Tilly: A face-to-face

BY ZACH TILLY | OCTOBER 24, 2012 6:30 AM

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The story of two lovers (and their two friends) running away after starting a romance on Xbox Live would be a one-off nugget of wacky news if it weren’t true, reported by many news outlets spanning the globe, and happened right here in Iowa.

If our StarCraft-crossed lovers had run off together into middle-age melancholy, perhaps they’d have learned the truth on their own someday: We don’t talk face-to-face anymore.

Consider the cost/benefit analysis one performs before deserting her or his family to run off with a stranger from Xbox Live. The implication of this decision is that teenage romance, friendship, and conversation are increasingly valuable — rare — commodities.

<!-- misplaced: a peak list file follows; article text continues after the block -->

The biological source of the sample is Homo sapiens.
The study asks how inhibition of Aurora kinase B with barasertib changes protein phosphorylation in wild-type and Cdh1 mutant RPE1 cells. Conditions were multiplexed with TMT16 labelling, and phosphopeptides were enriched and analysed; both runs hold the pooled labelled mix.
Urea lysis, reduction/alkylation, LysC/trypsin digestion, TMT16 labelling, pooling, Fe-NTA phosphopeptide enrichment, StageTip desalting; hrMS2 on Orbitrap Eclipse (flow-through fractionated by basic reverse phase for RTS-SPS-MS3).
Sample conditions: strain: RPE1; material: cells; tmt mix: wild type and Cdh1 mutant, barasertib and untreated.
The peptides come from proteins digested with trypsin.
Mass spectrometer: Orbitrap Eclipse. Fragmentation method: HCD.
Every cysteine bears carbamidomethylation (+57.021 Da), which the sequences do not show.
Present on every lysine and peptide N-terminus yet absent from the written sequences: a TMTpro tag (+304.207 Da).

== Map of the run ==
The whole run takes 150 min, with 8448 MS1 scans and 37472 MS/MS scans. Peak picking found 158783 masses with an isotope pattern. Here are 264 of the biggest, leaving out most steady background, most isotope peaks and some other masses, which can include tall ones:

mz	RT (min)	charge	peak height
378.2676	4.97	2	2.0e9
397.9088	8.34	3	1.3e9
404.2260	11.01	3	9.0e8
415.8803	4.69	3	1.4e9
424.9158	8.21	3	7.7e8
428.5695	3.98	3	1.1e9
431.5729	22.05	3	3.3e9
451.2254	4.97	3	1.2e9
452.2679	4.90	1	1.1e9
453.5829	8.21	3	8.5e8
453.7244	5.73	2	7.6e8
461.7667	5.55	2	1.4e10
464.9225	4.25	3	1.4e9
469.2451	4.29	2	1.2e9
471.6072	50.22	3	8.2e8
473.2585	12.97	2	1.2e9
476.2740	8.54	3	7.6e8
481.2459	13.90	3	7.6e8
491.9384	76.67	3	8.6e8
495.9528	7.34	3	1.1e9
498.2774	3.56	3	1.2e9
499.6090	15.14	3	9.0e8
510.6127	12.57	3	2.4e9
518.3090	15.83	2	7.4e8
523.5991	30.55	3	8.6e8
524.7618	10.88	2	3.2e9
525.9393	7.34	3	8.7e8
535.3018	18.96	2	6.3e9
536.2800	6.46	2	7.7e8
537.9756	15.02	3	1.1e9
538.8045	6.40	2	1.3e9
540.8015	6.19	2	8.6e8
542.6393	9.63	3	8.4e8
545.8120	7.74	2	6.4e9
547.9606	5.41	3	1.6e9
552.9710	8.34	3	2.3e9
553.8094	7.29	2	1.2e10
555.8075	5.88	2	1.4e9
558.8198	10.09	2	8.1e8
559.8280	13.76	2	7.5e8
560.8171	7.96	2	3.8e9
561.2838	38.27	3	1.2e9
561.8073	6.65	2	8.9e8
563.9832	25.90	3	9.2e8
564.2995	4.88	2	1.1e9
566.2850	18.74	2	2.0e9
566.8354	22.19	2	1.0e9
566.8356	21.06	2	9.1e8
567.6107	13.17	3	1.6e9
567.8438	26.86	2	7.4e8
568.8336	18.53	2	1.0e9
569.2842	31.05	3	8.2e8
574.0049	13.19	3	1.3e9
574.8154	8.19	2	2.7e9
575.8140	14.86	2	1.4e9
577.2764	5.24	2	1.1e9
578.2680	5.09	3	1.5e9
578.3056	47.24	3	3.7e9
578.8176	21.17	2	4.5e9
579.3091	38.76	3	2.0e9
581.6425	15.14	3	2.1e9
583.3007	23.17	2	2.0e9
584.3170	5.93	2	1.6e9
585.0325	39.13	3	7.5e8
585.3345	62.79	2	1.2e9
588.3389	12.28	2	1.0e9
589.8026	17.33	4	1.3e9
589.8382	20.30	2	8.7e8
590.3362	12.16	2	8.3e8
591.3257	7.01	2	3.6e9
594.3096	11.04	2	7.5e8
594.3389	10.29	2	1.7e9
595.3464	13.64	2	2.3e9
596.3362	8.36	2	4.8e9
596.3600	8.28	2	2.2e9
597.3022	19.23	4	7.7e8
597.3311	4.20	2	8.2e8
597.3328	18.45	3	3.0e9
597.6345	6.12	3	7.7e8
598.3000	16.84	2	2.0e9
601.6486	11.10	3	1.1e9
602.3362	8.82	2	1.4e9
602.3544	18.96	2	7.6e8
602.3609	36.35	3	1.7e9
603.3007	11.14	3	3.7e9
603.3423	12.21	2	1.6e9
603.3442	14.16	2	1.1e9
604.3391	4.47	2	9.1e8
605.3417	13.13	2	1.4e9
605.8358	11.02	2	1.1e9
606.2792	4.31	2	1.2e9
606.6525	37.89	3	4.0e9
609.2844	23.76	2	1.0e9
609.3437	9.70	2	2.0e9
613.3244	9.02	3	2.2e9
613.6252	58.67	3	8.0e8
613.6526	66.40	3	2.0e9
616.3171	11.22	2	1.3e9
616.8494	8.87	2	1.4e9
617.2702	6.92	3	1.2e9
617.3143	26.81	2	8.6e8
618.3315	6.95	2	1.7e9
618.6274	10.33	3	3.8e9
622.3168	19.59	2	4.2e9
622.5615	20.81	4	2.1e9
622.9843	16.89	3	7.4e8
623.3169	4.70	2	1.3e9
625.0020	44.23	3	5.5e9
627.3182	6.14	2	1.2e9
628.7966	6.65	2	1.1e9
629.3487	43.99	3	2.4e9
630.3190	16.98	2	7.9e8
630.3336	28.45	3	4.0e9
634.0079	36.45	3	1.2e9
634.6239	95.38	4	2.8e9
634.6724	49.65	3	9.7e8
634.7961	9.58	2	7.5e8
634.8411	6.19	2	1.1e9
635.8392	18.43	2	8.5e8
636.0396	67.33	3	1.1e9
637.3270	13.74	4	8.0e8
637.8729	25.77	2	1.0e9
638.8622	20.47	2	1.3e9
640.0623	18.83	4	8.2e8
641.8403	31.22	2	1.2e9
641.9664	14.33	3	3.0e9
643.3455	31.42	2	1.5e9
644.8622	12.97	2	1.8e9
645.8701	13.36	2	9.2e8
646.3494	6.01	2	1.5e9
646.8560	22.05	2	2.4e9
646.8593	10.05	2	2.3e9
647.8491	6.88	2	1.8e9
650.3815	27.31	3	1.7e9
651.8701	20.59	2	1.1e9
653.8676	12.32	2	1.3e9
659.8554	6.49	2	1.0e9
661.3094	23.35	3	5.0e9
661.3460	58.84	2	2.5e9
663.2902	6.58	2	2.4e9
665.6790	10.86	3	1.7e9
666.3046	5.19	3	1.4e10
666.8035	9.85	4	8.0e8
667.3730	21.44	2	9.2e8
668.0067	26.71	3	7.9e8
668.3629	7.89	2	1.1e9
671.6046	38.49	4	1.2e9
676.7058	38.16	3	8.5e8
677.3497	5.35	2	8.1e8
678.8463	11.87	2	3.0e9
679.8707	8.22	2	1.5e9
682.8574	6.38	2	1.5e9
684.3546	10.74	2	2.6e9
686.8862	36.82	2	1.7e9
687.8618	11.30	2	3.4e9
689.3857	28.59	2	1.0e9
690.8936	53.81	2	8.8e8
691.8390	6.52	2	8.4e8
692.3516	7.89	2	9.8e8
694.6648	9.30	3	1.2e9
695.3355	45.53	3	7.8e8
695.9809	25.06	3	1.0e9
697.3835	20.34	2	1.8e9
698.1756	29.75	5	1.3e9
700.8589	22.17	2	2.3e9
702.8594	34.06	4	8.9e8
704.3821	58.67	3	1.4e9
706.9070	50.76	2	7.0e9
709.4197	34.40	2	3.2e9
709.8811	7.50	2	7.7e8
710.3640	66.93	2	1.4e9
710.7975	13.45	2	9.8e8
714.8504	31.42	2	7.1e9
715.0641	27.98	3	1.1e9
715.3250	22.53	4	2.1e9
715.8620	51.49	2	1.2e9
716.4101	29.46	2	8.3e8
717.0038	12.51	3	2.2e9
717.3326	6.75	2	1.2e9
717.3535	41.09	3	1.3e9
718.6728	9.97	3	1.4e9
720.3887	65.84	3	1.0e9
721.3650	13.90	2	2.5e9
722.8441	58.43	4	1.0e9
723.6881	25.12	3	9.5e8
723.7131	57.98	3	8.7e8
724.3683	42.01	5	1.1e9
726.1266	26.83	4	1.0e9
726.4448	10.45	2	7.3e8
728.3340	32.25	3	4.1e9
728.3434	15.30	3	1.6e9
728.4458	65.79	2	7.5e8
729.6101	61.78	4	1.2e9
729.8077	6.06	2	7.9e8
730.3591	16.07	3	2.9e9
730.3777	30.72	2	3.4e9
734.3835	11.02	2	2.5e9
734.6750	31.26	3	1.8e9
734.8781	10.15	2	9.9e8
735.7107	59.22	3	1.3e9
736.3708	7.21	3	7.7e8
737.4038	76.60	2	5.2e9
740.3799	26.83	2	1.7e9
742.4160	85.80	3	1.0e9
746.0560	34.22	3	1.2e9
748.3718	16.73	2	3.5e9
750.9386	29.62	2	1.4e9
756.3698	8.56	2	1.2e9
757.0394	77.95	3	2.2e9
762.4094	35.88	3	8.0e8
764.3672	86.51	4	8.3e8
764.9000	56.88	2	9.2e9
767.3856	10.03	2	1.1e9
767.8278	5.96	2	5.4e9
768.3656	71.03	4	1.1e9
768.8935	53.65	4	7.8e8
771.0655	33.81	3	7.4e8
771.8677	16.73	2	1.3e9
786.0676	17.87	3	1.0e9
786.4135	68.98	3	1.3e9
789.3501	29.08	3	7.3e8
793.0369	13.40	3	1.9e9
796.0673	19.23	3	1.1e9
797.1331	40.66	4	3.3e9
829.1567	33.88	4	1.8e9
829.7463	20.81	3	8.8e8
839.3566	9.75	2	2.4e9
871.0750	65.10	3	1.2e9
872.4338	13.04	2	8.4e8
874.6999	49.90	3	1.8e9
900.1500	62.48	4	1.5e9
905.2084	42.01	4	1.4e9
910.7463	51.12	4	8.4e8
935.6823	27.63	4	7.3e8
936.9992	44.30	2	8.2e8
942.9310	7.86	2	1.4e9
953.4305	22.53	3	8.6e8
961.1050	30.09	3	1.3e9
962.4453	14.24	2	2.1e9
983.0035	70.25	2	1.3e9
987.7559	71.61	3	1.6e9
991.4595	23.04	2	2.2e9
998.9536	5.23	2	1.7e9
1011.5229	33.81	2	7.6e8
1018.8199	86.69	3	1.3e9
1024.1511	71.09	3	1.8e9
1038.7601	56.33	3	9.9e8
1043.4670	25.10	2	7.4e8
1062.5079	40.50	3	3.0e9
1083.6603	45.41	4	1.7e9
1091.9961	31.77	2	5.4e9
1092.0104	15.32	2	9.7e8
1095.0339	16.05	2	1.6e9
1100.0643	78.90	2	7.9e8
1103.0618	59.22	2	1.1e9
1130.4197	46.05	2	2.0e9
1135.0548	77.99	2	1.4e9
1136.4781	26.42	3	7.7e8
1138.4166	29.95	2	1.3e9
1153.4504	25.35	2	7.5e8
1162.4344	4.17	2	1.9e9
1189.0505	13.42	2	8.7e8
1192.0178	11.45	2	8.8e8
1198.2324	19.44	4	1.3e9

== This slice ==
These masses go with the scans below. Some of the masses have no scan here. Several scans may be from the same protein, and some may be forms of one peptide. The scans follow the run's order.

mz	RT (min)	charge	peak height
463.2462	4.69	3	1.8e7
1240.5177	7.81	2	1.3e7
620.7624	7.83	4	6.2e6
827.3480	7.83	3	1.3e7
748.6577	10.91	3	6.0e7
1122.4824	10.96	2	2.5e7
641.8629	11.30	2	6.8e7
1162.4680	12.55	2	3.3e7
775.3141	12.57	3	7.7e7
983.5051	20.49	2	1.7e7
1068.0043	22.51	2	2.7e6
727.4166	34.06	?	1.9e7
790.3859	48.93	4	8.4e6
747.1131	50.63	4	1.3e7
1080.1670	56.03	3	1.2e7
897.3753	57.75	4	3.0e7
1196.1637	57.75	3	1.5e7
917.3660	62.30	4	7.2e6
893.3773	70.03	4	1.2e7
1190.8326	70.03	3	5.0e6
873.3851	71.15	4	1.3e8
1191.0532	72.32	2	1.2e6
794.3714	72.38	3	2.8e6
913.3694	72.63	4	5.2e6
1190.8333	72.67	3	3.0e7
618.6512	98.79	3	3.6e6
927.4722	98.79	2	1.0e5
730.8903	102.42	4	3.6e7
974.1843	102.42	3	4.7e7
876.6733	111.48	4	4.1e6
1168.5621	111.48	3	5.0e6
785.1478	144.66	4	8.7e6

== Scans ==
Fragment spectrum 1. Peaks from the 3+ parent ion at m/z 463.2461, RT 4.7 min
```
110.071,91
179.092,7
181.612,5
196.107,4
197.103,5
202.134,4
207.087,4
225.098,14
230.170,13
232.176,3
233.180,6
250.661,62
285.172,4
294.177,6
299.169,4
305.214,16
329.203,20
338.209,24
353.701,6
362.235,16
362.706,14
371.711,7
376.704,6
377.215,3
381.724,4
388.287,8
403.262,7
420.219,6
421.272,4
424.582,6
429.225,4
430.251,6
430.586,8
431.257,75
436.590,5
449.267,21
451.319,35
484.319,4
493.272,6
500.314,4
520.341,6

Cornell University sociologist Matt Brashears published a study last year that found Americans have smaller “discussion networks” — fewer close friends — today than they did 25 years ago. Brashears asked more than 2,000 survey respondents to write down the names of people with whom they had recently discussed “important matters”; nearly half of those who took the survey wrote down only one name.

It’s tempting to attribute our social ills to the changing media landscape. Facebook and texting — so the story goes — have eliminated face-to-face contact and fundamentally changed the way people relate to one another. There’s more to it than that.

In 2000, before the advent of Facebook and the mainstreaming of texting, political scientist Robert Putnam published Bowling Alone: America’s Declining Social Capital, his legendary book about the decline of America’s social culture. Putnam’s title refers to a striking example of America’s growing reclusiveness: Even as the number of people who took up bowling in the 1980s and ’90s grew, membership in bowling leagues declined.

Something has been amiss in American social life for a long time, it seems. So when four stupid kids risk life and limb for human contact, we should focus less on what it says about them and more on what it says about us.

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